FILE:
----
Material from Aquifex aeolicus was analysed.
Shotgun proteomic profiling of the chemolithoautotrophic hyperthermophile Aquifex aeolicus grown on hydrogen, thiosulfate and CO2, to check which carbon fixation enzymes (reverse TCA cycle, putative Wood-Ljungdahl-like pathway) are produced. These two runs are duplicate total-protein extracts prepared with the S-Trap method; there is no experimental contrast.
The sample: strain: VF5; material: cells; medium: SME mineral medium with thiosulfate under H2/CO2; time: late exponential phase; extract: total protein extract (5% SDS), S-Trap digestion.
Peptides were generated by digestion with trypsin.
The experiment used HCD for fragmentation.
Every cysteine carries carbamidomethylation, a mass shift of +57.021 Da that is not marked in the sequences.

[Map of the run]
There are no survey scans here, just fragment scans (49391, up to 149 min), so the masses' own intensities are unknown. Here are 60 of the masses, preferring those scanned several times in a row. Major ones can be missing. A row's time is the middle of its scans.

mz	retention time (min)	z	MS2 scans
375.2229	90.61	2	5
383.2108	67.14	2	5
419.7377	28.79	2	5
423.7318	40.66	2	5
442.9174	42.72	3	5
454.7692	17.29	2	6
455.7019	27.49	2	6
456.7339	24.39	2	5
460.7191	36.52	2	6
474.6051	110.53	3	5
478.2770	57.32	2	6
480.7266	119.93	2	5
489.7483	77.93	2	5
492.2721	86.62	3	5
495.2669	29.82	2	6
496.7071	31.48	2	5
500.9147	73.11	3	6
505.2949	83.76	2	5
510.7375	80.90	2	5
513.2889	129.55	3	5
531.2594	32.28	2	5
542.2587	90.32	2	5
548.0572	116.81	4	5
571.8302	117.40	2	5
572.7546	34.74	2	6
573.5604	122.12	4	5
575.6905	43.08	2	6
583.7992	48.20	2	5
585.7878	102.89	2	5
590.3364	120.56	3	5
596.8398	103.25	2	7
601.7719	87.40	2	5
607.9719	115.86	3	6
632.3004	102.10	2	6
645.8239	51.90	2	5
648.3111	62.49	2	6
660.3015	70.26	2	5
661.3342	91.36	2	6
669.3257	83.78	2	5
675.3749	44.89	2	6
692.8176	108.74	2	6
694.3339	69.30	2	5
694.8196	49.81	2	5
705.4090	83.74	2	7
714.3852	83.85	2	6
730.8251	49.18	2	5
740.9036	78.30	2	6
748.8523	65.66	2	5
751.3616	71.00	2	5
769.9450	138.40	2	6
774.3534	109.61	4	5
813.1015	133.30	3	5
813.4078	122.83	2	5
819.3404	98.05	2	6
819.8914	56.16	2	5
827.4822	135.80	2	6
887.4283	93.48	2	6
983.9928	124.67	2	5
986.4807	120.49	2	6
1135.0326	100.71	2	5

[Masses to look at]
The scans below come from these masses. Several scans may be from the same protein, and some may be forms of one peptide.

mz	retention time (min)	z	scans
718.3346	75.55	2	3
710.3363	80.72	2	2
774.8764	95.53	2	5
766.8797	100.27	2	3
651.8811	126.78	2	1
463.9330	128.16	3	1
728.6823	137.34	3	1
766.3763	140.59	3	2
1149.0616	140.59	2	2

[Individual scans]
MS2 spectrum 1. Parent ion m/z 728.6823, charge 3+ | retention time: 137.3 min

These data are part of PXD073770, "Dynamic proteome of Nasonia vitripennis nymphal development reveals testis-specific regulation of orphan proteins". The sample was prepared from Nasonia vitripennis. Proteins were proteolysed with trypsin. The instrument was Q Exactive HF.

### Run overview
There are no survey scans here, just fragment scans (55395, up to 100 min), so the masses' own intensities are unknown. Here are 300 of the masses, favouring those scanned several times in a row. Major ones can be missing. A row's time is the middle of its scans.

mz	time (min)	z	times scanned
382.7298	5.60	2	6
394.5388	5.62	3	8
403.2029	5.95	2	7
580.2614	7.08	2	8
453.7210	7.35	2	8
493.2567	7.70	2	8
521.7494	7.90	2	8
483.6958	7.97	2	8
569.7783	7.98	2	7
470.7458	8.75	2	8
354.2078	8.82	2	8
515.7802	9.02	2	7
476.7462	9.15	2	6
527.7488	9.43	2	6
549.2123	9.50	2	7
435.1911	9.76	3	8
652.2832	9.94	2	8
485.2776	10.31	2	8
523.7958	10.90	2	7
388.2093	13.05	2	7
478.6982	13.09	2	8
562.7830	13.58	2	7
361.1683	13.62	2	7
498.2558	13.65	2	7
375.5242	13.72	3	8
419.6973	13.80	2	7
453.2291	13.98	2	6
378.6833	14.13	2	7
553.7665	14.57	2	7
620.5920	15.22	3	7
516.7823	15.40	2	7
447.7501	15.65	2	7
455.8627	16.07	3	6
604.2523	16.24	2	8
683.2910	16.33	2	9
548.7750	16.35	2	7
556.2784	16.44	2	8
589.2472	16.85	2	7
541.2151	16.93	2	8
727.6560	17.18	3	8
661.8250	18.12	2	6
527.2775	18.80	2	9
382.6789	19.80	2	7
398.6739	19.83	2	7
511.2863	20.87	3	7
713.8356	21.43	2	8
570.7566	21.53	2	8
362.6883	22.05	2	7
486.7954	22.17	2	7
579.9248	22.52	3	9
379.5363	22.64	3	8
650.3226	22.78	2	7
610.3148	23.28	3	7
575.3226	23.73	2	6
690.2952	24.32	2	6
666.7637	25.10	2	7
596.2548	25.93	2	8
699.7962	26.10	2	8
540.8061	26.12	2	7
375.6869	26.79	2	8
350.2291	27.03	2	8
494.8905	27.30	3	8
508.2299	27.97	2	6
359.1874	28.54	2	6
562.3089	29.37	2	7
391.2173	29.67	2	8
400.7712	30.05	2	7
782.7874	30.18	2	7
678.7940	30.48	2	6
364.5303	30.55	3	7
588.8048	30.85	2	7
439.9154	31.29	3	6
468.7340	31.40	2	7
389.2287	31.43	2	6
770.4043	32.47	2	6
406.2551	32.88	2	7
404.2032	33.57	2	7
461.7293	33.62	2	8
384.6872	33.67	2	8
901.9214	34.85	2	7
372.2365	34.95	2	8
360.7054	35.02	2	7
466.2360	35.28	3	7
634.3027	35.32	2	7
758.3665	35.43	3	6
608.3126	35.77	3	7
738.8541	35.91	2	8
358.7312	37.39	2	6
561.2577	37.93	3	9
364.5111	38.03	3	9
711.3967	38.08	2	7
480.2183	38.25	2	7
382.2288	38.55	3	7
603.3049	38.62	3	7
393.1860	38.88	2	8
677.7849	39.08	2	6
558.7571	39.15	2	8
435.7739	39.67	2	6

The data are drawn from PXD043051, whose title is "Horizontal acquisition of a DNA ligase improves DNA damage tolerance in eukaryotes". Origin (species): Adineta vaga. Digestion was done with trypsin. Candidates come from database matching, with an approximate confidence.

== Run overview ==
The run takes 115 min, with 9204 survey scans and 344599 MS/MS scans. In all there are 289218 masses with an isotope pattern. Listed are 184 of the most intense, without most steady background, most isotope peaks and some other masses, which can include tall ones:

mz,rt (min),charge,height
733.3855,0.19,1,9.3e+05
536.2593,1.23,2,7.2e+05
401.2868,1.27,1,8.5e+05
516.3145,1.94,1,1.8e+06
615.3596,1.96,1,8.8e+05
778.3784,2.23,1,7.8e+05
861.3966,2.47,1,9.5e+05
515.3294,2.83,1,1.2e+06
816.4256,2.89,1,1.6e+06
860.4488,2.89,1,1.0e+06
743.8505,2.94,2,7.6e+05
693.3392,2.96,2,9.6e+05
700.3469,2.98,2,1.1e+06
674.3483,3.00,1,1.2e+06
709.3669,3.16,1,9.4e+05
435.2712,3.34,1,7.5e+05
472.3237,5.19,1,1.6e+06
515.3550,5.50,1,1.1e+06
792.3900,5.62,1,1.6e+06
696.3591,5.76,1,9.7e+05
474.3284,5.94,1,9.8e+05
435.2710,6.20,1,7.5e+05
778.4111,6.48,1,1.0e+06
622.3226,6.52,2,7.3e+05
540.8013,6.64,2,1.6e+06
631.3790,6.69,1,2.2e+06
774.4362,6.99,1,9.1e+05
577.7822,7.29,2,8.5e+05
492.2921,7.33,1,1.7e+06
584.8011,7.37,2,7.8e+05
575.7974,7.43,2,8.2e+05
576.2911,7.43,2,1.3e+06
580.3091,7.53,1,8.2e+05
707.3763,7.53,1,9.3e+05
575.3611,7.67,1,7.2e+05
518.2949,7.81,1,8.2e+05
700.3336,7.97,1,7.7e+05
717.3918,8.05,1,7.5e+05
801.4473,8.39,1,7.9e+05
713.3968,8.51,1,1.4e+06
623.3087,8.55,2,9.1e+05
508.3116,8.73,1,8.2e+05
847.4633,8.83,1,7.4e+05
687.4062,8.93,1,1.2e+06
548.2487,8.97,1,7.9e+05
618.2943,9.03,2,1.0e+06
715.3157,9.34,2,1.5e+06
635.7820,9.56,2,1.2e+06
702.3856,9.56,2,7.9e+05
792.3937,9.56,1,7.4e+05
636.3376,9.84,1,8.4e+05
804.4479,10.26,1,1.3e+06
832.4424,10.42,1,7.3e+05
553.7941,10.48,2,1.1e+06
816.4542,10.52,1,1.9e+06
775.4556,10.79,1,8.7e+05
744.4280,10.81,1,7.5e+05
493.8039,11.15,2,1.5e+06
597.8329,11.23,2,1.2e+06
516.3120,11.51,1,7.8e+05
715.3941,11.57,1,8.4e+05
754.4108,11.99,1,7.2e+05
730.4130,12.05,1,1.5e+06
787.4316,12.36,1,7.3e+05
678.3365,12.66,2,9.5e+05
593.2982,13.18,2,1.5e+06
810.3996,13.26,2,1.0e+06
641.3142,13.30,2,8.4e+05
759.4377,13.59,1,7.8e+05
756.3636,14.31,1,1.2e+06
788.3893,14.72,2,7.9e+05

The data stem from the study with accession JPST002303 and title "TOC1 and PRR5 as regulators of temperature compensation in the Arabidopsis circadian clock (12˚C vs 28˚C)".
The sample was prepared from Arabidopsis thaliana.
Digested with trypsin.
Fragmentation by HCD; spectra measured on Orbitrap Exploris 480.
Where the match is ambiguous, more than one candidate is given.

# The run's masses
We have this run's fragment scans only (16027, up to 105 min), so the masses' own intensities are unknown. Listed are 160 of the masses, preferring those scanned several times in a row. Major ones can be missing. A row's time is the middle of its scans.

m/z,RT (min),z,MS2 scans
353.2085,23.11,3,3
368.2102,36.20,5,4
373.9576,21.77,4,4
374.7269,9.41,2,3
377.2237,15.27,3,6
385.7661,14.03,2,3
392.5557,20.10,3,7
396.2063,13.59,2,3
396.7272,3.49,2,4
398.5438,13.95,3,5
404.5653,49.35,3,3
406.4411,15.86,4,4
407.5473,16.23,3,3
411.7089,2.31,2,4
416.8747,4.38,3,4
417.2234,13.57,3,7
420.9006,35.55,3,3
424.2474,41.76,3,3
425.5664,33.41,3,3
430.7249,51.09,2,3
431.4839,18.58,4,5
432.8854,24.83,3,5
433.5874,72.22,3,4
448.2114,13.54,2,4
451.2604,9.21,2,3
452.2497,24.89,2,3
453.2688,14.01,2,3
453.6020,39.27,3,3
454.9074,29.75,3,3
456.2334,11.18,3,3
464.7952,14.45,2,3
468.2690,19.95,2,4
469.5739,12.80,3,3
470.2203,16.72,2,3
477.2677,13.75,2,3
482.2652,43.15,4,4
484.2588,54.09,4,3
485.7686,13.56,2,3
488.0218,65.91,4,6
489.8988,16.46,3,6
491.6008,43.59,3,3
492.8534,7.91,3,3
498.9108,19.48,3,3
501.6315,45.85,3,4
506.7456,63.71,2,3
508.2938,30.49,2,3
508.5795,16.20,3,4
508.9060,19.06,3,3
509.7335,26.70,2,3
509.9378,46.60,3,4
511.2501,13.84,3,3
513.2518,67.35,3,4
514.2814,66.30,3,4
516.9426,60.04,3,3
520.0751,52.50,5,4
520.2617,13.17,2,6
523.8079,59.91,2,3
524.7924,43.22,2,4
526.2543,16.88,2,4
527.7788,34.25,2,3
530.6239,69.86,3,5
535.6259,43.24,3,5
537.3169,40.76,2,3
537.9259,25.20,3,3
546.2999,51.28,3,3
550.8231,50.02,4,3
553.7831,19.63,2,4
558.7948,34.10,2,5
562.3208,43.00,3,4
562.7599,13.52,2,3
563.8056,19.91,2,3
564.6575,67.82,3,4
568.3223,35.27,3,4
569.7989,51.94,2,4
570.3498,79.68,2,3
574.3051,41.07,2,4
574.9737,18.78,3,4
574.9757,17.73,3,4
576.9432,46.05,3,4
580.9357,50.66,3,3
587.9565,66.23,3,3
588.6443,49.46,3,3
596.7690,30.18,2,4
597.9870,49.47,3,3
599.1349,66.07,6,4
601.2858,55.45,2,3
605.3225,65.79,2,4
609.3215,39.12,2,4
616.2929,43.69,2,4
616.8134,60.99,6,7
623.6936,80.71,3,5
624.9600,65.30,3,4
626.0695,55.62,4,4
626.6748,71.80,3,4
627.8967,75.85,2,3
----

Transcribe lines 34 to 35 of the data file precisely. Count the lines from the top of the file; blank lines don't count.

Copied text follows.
572.7546	34.74	2	6
573.5604	122.12	4	5